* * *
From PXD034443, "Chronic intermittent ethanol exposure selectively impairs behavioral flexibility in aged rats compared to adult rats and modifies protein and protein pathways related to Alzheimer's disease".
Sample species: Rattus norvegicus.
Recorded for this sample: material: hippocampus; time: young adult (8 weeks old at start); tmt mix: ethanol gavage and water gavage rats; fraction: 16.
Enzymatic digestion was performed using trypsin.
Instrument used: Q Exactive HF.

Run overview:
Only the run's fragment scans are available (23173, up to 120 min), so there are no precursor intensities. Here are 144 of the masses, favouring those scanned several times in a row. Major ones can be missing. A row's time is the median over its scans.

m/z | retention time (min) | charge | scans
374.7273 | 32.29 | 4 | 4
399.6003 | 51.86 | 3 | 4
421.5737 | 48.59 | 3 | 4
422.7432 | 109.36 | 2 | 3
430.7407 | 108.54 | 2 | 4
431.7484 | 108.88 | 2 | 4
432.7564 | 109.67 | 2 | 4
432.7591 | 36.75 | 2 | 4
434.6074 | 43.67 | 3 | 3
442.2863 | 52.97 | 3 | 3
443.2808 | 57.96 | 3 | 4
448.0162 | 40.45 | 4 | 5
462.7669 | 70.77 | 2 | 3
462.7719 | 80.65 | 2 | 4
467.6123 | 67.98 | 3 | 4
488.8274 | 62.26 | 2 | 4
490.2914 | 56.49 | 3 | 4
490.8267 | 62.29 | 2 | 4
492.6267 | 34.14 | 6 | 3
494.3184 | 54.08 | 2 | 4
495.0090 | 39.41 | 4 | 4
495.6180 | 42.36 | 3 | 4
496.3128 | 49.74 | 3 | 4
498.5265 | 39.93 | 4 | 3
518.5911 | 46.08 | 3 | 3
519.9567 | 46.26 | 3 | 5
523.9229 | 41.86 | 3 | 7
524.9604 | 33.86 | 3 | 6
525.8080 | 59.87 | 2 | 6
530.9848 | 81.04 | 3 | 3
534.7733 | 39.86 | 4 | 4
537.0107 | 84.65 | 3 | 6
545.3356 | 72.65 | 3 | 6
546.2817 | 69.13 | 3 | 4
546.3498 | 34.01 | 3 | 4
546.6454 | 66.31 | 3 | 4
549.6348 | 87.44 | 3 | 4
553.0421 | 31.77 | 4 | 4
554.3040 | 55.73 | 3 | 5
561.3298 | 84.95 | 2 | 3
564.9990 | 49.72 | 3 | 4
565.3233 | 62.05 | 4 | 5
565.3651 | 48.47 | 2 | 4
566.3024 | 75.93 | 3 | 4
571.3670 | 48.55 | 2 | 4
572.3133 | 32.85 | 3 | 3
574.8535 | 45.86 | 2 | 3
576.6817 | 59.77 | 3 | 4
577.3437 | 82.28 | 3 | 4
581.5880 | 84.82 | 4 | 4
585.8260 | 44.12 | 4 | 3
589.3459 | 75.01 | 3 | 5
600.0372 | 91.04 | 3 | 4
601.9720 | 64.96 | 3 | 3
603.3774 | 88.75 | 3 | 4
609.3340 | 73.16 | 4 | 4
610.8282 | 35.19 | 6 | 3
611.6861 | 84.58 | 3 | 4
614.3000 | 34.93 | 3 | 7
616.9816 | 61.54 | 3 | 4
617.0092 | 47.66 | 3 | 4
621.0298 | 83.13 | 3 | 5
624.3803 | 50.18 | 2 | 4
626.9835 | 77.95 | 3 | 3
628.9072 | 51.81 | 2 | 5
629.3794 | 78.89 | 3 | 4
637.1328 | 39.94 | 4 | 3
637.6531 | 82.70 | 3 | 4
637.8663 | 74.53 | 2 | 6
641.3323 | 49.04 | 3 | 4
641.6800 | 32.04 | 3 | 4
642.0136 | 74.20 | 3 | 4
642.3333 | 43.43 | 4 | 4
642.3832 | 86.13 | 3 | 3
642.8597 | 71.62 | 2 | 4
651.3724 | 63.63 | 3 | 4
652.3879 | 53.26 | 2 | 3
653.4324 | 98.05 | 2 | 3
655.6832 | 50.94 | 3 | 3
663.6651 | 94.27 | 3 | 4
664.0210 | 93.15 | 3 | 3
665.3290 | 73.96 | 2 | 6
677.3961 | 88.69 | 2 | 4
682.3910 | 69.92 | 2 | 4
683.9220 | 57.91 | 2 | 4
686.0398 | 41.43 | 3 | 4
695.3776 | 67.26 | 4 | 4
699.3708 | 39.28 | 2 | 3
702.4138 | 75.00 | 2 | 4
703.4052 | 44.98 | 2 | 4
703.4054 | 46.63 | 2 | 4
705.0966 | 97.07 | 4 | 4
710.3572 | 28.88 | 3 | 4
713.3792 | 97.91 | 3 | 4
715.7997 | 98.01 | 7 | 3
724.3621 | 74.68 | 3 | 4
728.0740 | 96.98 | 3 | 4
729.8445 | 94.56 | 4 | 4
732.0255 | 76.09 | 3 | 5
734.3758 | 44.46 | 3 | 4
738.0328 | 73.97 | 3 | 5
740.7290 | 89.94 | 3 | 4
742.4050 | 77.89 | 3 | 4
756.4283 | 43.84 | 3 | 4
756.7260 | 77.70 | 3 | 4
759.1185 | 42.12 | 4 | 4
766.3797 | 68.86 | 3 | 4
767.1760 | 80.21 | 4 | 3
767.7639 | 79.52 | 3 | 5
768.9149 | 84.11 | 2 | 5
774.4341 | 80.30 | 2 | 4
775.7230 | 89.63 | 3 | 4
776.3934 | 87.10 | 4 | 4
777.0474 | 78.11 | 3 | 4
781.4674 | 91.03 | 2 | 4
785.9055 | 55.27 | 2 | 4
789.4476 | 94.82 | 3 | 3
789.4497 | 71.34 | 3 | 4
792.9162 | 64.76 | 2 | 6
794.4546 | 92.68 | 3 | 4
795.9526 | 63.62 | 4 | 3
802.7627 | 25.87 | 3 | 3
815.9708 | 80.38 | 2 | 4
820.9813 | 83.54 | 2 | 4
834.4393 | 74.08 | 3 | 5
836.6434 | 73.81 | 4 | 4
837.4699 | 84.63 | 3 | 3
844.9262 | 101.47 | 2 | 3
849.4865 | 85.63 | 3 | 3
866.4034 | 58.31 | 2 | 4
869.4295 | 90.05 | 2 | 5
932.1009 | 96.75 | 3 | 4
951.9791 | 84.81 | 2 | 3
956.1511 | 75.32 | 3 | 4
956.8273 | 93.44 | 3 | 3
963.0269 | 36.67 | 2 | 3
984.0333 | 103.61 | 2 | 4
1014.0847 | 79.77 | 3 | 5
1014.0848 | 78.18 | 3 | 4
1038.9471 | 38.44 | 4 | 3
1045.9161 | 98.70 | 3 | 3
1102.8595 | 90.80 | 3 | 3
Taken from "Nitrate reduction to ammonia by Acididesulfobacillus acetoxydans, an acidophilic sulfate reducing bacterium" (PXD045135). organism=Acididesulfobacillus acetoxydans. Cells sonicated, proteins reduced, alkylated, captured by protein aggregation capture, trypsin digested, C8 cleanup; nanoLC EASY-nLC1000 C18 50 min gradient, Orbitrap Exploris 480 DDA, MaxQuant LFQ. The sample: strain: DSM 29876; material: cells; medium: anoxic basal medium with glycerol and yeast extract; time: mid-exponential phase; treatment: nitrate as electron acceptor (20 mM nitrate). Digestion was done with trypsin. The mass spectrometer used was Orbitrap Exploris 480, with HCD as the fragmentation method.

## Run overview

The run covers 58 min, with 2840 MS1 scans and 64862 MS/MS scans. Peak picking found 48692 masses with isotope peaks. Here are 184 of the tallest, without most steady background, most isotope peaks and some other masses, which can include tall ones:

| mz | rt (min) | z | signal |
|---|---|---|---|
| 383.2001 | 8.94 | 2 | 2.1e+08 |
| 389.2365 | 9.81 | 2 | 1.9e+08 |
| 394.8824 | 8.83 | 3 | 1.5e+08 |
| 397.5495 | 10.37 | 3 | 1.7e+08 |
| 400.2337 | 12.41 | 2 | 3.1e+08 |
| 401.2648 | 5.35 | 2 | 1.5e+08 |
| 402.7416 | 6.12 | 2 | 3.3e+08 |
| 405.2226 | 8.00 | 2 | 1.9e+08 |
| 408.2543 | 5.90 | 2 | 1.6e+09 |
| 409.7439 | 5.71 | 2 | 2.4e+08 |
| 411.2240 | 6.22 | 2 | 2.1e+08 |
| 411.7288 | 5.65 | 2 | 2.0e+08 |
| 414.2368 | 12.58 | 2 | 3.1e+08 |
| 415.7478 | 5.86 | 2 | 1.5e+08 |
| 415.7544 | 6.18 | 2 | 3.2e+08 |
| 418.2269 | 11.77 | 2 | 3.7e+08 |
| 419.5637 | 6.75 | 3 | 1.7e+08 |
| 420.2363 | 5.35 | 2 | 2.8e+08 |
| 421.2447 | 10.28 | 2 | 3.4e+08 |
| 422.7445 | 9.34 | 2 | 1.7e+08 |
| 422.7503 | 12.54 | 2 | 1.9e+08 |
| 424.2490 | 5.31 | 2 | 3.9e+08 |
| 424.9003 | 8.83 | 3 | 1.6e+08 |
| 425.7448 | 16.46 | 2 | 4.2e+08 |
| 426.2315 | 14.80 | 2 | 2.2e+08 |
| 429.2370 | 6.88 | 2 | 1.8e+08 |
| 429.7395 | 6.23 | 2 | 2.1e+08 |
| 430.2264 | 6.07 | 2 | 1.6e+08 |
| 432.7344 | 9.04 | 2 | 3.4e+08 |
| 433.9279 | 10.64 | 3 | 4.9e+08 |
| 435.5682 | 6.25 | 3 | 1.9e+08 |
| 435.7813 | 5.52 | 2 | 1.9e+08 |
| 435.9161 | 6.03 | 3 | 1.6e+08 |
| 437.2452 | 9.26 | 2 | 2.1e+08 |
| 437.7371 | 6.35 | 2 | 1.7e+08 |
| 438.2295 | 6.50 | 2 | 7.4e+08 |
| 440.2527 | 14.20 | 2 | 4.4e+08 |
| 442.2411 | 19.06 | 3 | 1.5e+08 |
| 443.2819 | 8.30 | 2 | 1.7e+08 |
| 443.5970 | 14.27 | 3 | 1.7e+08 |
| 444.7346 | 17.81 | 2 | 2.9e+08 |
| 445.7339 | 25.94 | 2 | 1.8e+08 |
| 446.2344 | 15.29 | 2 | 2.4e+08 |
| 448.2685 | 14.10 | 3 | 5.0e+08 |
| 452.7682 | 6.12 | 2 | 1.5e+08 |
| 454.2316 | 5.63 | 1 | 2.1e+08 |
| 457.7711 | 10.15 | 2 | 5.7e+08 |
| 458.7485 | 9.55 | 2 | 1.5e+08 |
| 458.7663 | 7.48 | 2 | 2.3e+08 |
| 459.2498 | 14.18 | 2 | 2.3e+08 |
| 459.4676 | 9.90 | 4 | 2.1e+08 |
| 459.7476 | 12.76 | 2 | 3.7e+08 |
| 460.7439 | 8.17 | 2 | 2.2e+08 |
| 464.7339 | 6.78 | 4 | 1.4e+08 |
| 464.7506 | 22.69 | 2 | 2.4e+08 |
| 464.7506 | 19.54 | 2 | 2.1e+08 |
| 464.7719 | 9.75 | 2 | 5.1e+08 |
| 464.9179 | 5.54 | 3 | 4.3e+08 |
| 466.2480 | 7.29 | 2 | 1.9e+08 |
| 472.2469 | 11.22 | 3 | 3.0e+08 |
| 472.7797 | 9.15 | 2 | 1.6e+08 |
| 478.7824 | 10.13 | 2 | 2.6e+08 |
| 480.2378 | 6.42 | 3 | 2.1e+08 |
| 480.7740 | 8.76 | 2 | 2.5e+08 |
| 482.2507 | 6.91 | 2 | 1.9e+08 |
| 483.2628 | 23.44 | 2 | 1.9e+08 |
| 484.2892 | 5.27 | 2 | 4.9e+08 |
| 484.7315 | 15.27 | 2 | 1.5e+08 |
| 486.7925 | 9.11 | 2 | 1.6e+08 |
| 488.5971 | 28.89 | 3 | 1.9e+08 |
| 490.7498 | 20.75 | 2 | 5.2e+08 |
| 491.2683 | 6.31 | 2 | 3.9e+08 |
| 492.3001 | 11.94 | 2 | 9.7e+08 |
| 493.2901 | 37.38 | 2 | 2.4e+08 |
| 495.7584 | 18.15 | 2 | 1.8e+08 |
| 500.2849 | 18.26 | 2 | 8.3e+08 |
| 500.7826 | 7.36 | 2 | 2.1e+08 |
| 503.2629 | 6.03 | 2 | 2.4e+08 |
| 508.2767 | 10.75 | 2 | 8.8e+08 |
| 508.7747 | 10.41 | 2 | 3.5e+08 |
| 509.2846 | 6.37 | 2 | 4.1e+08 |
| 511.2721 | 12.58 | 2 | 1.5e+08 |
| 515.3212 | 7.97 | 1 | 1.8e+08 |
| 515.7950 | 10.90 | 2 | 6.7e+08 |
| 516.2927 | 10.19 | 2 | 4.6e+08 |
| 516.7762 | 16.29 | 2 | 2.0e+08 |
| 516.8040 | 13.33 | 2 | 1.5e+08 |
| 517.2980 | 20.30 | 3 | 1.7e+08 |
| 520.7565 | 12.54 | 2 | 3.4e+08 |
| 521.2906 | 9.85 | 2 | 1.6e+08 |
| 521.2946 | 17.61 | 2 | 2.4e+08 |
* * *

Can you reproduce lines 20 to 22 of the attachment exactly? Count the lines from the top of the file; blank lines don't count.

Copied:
448.0162 | 40.45 | 4 | 5
462.7669 | 70.77 | 2 | 3
462.7719 | 80.65 | 2 | 4